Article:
In a slew of initiatives aimed at upscaling bilateral ties, Britain has offered India £1 billion line of credit for investment in the crucial infrastructure sector and agreed to concretise civil nuclear cooperation with Asia’s third largest economy.
British Secretary of State for Foreign and Commonwealth Affairs William Hague, and UK Chancellor of the Exchequer George Osborne, who visited India July 7-08, called on the India’s Prime Minister Narendra Modi and met External Affairs Minister Sushma Swaraj and Finance and Defence Minister Arun Jaitley.
Business topped the agenda, as the two senior ministers brought with them the largest business and ministerial delegation ever. London is vocally upbeat about furthering investment and economic cooperation with New Delhi. Britain is currently the third largest investor in India; in 2013, Britain exported goods and services worth $13 billion to India and imported goods and services from India worth 15.08 billion USD. India too plays an important role in the British economy and is the fifth largest foreign investor there. Currently, there are 700 Indian companies in Britain employing over 7000 people.
In Mumabi, Mr Hague and Mr Osborne outlined a number of sectors and issues on which they wish to engage the new Indian leadership. A major thrust of the visit was to promote British investments in India.
Opening the new £1 billion line of credit is one such initiative. This is in addition to the £3 billion worth of export finance, available to foreign companies, announced by the 2014 UK budget. Indian companies will be able to apply for loans provided the UK-based companies have a minimum of 20% involvement in the project.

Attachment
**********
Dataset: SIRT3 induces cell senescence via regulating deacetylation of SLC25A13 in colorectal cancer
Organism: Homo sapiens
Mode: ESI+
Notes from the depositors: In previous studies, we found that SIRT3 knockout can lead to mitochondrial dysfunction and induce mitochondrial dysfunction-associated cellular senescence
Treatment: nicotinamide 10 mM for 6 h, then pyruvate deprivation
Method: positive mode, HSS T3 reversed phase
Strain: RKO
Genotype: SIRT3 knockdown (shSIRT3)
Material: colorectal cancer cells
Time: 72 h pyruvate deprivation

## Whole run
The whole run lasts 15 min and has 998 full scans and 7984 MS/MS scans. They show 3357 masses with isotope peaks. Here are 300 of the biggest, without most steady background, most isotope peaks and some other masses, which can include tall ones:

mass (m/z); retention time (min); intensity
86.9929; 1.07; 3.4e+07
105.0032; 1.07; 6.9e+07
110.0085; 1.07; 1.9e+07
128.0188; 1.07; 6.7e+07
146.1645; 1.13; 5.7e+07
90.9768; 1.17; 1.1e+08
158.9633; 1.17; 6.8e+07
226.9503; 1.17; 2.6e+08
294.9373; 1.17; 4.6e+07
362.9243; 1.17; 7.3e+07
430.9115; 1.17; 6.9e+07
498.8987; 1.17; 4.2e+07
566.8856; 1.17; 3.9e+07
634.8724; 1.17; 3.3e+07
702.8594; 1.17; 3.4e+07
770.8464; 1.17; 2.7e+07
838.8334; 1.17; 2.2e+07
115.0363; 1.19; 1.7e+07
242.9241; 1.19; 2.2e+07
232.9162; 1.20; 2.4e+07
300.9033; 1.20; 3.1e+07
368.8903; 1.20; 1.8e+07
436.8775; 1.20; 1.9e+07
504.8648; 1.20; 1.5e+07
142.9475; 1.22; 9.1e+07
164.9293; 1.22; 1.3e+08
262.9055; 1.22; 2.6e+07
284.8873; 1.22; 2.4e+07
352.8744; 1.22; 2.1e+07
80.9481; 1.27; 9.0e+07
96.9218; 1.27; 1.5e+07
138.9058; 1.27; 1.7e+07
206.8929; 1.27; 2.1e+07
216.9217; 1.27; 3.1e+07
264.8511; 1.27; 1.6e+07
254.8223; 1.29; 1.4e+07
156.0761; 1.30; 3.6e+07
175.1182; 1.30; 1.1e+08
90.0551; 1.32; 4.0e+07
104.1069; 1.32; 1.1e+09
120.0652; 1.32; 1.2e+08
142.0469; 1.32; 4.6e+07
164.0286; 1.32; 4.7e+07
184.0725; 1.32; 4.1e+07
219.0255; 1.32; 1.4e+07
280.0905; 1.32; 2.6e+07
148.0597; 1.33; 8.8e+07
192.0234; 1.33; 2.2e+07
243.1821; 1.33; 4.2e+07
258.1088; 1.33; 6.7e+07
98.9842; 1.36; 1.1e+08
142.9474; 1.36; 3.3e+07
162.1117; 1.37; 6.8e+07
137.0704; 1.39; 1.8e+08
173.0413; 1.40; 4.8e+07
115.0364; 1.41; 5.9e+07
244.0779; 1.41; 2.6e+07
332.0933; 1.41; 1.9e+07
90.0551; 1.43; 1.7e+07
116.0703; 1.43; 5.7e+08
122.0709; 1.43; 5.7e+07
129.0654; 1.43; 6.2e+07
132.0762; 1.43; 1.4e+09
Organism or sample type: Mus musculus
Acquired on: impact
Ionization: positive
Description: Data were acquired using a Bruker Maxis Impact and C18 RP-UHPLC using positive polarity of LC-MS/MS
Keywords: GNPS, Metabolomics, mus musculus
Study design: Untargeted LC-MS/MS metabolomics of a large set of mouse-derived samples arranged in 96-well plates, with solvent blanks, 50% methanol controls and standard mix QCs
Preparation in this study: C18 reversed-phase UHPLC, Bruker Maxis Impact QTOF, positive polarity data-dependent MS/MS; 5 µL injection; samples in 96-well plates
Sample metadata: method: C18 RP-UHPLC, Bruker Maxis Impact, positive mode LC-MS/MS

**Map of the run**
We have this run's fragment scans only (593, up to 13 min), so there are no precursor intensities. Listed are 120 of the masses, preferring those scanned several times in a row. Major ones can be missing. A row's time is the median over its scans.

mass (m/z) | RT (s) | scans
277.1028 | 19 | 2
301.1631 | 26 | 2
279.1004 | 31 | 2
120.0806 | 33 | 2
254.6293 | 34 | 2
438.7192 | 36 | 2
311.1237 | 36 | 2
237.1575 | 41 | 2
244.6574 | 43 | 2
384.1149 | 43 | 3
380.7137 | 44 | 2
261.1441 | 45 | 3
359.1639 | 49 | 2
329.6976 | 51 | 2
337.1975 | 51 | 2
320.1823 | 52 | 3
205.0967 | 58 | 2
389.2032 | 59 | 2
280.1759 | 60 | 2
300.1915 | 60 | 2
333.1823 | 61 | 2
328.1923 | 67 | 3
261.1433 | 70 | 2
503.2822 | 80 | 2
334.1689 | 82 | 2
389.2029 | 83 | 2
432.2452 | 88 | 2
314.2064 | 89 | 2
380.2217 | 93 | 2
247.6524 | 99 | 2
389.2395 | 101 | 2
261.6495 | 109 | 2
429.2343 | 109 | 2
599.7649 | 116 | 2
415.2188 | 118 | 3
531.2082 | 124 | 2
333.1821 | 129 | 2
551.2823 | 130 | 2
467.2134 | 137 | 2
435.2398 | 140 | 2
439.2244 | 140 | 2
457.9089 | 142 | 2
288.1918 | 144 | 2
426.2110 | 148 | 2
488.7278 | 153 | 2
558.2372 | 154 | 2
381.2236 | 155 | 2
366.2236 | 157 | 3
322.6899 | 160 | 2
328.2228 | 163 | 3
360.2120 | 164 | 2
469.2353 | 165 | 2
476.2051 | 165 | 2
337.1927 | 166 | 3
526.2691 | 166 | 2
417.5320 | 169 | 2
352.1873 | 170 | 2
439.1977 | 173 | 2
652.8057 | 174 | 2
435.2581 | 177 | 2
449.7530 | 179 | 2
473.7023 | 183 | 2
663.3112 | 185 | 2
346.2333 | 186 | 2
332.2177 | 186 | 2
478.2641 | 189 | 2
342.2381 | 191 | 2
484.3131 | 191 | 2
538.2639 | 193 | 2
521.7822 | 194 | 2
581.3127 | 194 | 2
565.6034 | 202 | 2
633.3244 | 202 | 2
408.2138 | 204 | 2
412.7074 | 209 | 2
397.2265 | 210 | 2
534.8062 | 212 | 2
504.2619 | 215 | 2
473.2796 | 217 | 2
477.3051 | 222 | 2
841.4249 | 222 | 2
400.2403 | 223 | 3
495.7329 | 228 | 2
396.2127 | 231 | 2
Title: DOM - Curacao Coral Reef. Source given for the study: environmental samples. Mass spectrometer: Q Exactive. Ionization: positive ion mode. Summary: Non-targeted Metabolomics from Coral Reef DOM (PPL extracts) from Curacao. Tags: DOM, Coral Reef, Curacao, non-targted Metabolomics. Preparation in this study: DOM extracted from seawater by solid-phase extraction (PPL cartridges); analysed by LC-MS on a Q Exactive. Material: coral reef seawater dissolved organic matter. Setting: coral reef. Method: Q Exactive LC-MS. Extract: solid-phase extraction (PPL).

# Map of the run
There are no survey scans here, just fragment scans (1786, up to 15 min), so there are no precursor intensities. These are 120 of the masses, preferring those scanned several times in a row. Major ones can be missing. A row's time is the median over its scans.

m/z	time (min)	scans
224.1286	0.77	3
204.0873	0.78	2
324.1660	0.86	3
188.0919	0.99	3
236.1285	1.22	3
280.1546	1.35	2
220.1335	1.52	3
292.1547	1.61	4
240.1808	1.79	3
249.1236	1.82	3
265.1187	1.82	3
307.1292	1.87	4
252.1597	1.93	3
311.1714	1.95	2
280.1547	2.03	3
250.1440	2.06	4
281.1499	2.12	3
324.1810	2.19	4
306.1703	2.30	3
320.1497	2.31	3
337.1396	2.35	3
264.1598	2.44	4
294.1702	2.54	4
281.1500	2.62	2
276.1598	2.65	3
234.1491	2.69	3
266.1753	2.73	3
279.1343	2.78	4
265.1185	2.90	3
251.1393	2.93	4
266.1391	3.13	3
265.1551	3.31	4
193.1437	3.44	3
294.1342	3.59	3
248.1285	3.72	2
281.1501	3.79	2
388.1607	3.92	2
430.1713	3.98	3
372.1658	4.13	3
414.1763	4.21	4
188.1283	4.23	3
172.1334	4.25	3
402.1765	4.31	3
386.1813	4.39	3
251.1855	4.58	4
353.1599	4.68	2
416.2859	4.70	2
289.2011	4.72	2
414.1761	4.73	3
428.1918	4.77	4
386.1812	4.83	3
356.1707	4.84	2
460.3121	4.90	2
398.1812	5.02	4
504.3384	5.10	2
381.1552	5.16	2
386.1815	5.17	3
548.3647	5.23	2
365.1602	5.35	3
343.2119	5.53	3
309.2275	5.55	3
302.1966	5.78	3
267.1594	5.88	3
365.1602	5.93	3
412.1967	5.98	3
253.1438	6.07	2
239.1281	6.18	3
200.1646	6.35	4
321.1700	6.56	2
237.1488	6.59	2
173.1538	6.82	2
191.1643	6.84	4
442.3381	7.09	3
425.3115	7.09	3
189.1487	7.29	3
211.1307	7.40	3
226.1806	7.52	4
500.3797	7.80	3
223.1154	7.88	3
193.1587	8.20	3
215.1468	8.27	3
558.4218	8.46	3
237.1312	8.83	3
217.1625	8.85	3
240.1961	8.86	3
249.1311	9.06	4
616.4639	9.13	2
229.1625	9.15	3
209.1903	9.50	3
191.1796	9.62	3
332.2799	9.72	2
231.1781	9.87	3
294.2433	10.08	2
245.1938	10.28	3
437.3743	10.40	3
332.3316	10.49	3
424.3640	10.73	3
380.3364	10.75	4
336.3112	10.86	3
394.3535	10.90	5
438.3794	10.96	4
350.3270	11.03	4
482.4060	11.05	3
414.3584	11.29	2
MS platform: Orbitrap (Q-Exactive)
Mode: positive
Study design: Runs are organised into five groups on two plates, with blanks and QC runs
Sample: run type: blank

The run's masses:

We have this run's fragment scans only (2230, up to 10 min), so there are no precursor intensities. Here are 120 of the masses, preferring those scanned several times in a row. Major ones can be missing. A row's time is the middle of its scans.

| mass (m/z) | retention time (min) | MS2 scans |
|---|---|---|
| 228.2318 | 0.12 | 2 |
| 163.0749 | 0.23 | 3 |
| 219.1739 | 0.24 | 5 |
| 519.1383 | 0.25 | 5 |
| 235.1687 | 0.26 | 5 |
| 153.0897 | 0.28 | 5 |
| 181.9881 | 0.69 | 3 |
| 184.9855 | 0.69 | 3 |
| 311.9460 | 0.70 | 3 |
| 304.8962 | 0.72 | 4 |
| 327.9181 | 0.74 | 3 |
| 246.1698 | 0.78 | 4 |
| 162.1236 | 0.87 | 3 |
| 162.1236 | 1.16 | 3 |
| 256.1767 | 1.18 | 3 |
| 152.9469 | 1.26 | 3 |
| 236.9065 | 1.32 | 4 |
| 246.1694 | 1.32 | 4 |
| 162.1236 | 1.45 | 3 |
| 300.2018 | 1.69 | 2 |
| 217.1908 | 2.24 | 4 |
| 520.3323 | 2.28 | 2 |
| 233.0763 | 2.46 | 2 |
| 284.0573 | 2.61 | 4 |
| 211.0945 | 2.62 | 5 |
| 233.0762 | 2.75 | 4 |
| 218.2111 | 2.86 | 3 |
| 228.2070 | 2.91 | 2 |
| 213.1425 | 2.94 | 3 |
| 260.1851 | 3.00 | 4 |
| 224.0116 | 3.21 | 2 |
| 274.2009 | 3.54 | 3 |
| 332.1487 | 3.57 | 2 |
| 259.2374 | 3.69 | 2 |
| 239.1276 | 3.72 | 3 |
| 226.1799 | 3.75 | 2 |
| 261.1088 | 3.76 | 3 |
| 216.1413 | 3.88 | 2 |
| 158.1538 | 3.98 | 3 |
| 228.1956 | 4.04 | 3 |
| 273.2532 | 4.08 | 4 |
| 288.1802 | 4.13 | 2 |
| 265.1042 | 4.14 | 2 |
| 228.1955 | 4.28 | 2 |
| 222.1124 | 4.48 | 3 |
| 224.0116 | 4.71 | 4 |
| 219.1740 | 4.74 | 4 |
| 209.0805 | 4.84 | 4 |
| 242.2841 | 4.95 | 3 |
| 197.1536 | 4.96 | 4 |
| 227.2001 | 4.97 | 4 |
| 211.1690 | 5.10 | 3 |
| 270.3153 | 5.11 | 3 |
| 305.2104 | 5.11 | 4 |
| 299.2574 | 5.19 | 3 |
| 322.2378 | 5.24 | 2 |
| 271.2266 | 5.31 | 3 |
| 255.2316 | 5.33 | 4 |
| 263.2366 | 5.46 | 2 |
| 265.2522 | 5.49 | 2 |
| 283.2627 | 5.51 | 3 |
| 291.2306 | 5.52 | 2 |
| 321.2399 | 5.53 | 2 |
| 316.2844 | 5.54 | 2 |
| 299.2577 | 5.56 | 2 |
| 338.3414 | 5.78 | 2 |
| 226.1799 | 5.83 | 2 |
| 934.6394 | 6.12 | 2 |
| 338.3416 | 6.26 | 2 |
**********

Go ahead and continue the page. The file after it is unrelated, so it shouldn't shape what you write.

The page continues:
The two sides discussed possibilities for stepping up British investments in infrastructural development programmes like the Bangalore-Mumbai economic corridor.
“The external affairs minister did indicate that the perspective plan on this should be available by the end of the year. We hope that UK and British companies would be involved in this major infrastructure project,” said Syed Akbaruddin, the spokesperson of India’s external affairs ministry.
The visit also renewed the possibilities of concretising the civil nuclear cooperation between the two countries, which had signed a joint declaration on civil nuclear cooperation in 2010. He also said that the two leaders discussed issues relating to cyber-terrorism and counter terrorism, along with issues of regional and international concerns. He added the situation in Iraq and Afghanistan were also discussed.
India also discussed the issue of reform and restructuring of the UN Security Council, of which Britain is a permanent member, and India is seeking a place in. Britain has consistently supported India’s claim for a permanent seat at the UN Security Council.
The two countries, who have been trying to leverage the approximately 1.5 million Indian diaspora living in the UK as a connector between the two countries, also discussed various aspect of people to people relations, including consular relations, visa matters and extradition, added Akbaruddin.
An issue of particular importance to India is the extradition of Raymond Varley, a British citizen accused of being part of an international paedophile ring and sexual offender against children in India in the 1980s and 1990s. On May 29, India filed a petition in England for the extradition of Raymond Varley after a District Court refused to grant the Indian government’s request for extradition after admitting Varley’s plea that he was suffering from dementia.
The British foreign secretary is reported to have assured India that his government would look into the matter.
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